6. Electricity is cleaner than gasoline and addresses global warming. Even though over half of the nation's electricity is produced from coal, when you count all the emissions from the oil well or mine to the car's wheels, an electric vehicle produces about half the greenhouse gases of a gasoline car. These excellent numbers improve as laws increasingly require the power grid to get cleaner and more renewable. California's new law requires 30% greenhouse gas reductions in new vehicles within 10 years; PHEVs could double that goal starting in two years.
7. The troubled auto industry needs new solutions. American car makers missed the boat on hybrid technology and are playing catch up. PHEVs offer them the opportunity to leapfrog their competitors. Getting car buyers excited about clean, advanced technology cars could save one or more beleaguered car company. Component suppliers see the opportunity and have formed an Advanced Hybrid Vehicle Development Consortium to demonstrate performance and to speed an automaker's path to commercialization.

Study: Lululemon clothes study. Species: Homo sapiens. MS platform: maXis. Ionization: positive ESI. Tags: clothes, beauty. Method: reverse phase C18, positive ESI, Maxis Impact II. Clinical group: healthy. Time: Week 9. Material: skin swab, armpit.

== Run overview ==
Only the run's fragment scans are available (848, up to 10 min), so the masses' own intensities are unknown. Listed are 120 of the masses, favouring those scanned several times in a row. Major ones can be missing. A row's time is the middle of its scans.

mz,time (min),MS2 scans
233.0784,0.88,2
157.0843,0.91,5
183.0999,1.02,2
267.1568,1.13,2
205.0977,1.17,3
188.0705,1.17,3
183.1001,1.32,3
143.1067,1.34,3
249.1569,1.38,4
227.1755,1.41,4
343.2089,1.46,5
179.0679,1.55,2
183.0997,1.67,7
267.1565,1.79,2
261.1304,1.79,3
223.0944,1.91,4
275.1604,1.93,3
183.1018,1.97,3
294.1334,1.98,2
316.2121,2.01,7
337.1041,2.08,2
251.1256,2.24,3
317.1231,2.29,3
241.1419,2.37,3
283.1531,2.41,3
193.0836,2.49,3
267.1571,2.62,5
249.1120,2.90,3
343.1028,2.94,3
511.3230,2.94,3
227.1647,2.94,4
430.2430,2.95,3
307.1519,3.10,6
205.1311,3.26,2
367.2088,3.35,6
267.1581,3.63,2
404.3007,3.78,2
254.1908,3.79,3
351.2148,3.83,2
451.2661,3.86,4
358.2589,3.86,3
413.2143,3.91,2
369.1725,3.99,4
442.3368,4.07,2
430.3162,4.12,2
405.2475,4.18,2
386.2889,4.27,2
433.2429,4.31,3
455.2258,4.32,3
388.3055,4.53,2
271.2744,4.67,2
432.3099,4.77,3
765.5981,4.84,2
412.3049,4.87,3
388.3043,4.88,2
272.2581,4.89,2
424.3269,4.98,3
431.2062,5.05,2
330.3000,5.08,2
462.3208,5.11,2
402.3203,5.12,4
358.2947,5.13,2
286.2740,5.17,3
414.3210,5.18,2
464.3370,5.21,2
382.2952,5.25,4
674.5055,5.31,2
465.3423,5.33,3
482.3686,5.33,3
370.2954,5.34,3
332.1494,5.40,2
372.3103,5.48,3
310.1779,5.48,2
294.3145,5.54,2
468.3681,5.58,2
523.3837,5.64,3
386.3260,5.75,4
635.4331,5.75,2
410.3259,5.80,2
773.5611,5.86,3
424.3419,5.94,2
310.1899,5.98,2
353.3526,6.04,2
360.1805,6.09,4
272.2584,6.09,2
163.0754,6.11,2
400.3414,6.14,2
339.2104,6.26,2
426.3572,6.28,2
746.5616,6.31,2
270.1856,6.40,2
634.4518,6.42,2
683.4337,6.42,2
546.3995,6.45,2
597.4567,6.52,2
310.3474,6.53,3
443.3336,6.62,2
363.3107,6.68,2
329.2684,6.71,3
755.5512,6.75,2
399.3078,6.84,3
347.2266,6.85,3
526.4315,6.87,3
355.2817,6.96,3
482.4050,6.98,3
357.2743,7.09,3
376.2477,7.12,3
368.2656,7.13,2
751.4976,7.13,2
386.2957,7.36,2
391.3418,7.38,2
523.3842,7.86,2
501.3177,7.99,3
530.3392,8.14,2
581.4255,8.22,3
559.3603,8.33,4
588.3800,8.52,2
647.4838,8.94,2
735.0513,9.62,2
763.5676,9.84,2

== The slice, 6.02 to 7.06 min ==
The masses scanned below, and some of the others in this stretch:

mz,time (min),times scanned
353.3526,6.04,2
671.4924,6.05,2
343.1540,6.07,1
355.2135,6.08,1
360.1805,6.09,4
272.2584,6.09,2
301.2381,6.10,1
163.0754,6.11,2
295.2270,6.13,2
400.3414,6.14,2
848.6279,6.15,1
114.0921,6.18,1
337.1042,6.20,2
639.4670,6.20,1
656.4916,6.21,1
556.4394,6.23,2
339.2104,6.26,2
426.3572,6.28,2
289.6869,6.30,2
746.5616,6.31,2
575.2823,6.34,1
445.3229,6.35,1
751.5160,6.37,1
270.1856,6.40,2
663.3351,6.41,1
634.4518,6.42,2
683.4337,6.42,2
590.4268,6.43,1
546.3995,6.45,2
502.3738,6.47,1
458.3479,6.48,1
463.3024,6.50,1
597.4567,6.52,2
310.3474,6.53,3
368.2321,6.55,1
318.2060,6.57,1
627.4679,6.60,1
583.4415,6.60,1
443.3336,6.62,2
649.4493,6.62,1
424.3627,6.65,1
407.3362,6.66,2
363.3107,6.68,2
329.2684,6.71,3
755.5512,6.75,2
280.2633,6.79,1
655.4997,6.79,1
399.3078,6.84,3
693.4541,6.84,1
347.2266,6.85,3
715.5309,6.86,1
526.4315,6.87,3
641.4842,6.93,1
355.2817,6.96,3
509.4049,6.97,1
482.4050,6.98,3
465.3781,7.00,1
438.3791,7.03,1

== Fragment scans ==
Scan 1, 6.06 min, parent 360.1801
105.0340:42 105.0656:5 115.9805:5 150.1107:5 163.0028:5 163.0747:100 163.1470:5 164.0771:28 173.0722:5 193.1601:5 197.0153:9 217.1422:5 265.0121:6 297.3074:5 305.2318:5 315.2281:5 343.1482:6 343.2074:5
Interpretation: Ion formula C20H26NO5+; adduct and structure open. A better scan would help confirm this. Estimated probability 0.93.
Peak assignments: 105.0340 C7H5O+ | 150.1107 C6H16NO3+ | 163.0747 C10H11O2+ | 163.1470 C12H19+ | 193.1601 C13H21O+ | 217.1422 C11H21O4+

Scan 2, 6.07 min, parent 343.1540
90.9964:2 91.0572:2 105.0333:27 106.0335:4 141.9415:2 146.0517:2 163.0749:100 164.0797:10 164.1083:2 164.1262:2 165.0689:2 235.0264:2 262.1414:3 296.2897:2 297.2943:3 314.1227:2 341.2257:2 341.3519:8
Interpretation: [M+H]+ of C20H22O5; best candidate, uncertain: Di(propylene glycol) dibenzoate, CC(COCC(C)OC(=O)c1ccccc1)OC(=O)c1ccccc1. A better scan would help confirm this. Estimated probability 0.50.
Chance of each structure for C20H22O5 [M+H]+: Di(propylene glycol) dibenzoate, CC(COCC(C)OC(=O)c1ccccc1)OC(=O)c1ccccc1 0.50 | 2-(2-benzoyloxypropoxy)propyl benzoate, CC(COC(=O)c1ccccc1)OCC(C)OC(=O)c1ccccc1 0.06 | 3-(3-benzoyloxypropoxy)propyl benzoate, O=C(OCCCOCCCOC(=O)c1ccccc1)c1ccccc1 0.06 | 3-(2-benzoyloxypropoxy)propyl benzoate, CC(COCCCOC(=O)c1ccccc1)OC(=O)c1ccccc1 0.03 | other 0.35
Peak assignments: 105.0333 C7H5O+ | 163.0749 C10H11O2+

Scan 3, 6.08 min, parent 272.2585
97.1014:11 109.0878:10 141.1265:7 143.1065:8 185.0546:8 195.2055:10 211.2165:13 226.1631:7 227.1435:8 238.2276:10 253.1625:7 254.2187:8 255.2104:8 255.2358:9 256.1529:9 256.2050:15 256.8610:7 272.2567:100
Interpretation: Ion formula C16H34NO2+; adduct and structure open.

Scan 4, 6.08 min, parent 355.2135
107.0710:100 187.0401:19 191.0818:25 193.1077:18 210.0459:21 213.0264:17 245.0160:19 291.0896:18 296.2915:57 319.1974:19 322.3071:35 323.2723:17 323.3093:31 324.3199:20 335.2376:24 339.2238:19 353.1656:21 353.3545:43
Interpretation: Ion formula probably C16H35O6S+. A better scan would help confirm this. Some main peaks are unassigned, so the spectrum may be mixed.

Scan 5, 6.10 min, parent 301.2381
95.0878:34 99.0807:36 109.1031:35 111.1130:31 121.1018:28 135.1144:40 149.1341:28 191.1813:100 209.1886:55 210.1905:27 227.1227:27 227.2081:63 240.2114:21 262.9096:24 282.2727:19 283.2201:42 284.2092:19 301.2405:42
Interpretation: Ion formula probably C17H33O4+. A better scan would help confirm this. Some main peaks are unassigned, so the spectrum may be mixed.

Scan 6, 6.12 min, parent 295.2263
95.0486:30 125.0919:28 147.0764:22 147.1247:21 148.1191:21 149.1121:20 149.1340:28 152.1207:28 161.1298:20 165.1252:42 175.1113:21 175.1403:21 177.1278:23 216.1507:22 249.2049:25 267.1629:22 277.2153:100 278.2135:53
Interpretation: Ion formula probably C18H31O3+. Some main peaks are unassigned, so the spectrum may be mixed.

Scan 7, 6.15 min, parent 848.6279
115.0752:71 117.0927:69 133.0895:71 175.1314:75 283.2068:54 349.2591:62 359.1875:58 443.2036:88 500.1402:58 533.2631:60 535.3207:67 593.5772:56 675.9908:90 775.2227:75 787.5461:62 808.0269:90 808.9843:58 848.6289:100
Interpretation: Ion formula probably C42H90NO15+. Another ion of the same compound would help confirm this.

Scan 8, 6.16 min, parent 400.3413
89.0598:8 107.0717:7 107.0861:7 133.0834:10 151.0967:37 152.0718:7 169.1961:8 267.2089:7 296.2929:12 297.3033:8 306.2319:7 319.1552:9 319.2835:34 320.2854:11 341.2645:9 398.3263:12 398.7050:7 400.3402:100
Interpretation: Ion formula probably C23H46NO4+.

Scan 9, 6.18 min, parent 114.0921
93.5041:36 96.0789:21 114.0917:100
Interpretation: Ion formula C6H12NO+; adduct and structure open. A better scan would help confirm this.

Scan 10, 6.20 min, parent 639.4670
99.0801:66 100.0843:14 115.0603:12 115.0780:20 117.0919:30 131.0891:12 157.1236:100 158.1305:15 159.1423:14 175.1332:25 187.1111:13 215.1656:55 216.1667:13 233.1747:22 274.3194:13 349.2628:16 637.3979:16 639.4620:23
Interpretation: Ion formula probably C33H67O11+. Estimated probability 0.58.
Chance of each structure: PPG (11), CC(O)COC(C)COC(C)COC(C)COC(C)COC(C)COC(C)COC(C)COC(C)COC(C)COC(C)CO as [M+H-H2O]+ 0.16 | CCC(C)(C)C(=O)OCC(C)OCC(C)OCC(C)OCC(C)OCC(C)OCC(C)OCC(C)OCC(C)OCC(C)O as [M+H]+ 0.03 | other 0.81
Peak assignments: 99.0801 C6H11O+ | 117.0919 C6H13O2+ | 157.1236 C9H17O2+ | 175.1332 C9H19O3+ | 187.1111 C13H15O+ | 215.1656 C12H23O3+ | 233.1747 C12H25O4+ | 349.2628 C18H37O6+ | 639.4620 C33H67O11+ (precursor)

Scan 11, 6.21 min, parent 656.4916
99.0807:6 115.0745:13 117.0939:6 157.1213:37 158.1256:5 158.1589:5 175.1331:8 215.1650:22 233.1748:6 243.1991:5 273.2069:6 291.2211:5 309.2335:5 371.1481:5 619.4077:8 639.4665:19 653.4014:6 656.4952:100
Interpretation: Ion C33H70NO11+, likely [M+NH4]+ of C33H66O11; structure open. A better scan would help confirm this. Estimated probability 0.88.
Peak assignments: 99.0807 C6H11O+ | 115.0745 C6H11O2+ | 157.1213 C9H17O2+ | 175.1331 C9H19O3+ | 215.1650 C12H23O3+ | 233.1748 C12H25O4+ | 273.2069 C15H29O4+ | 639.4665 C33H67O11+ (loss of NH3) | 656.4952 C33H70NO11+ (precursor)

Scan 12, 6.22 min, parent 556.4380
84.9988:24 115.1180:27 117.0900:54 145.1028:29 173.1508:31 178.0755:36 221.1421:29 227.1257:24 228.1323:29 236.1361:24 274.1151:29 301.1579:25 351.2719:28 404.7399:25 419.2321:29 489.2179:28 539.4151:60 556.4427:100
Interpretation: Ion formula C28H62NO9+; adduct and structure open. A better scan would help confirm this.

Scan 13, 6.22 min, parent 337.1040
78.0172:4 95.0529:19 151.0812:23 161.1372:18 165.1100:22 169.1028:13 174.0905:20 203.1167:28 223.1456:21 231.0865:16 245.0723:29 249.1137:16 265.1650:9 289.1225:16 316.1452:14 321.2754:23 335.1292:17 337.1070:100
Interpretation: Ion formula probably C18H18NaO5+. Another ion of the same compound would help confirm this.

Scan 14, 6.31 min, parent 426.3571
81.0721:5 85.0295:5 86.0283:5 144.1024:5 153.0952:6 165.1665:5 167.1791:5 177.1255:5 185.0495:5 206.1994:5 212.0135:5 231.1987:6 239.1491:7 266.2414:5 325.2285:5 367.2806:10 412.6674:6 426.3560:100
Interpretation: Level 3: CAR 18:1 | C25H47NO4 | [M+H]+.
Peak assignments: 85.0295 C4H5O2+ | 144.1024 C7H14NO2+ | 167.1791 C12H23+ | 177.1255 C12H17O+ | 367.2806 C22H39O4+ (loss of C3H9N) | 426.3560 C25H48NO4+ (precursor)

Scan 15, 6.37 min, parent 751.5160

8. Mass-produced PHEVs can pay for themselves in higher fuel savings and reduced maintenance costs. Car makers could sell mass-produced PHEVs for $3,000 more than current hybrids, and $5,000 more for hybrid SUVs. Early adopter buyers will pay extra for this "feature," just as current car buyers pay for larger engines or leather seats without expecting a return. The bonus? Projections based on real-world experience from electric car fleets demonstrate that PHEVs have a lower lifetime cost of ownership than any other vehicle type.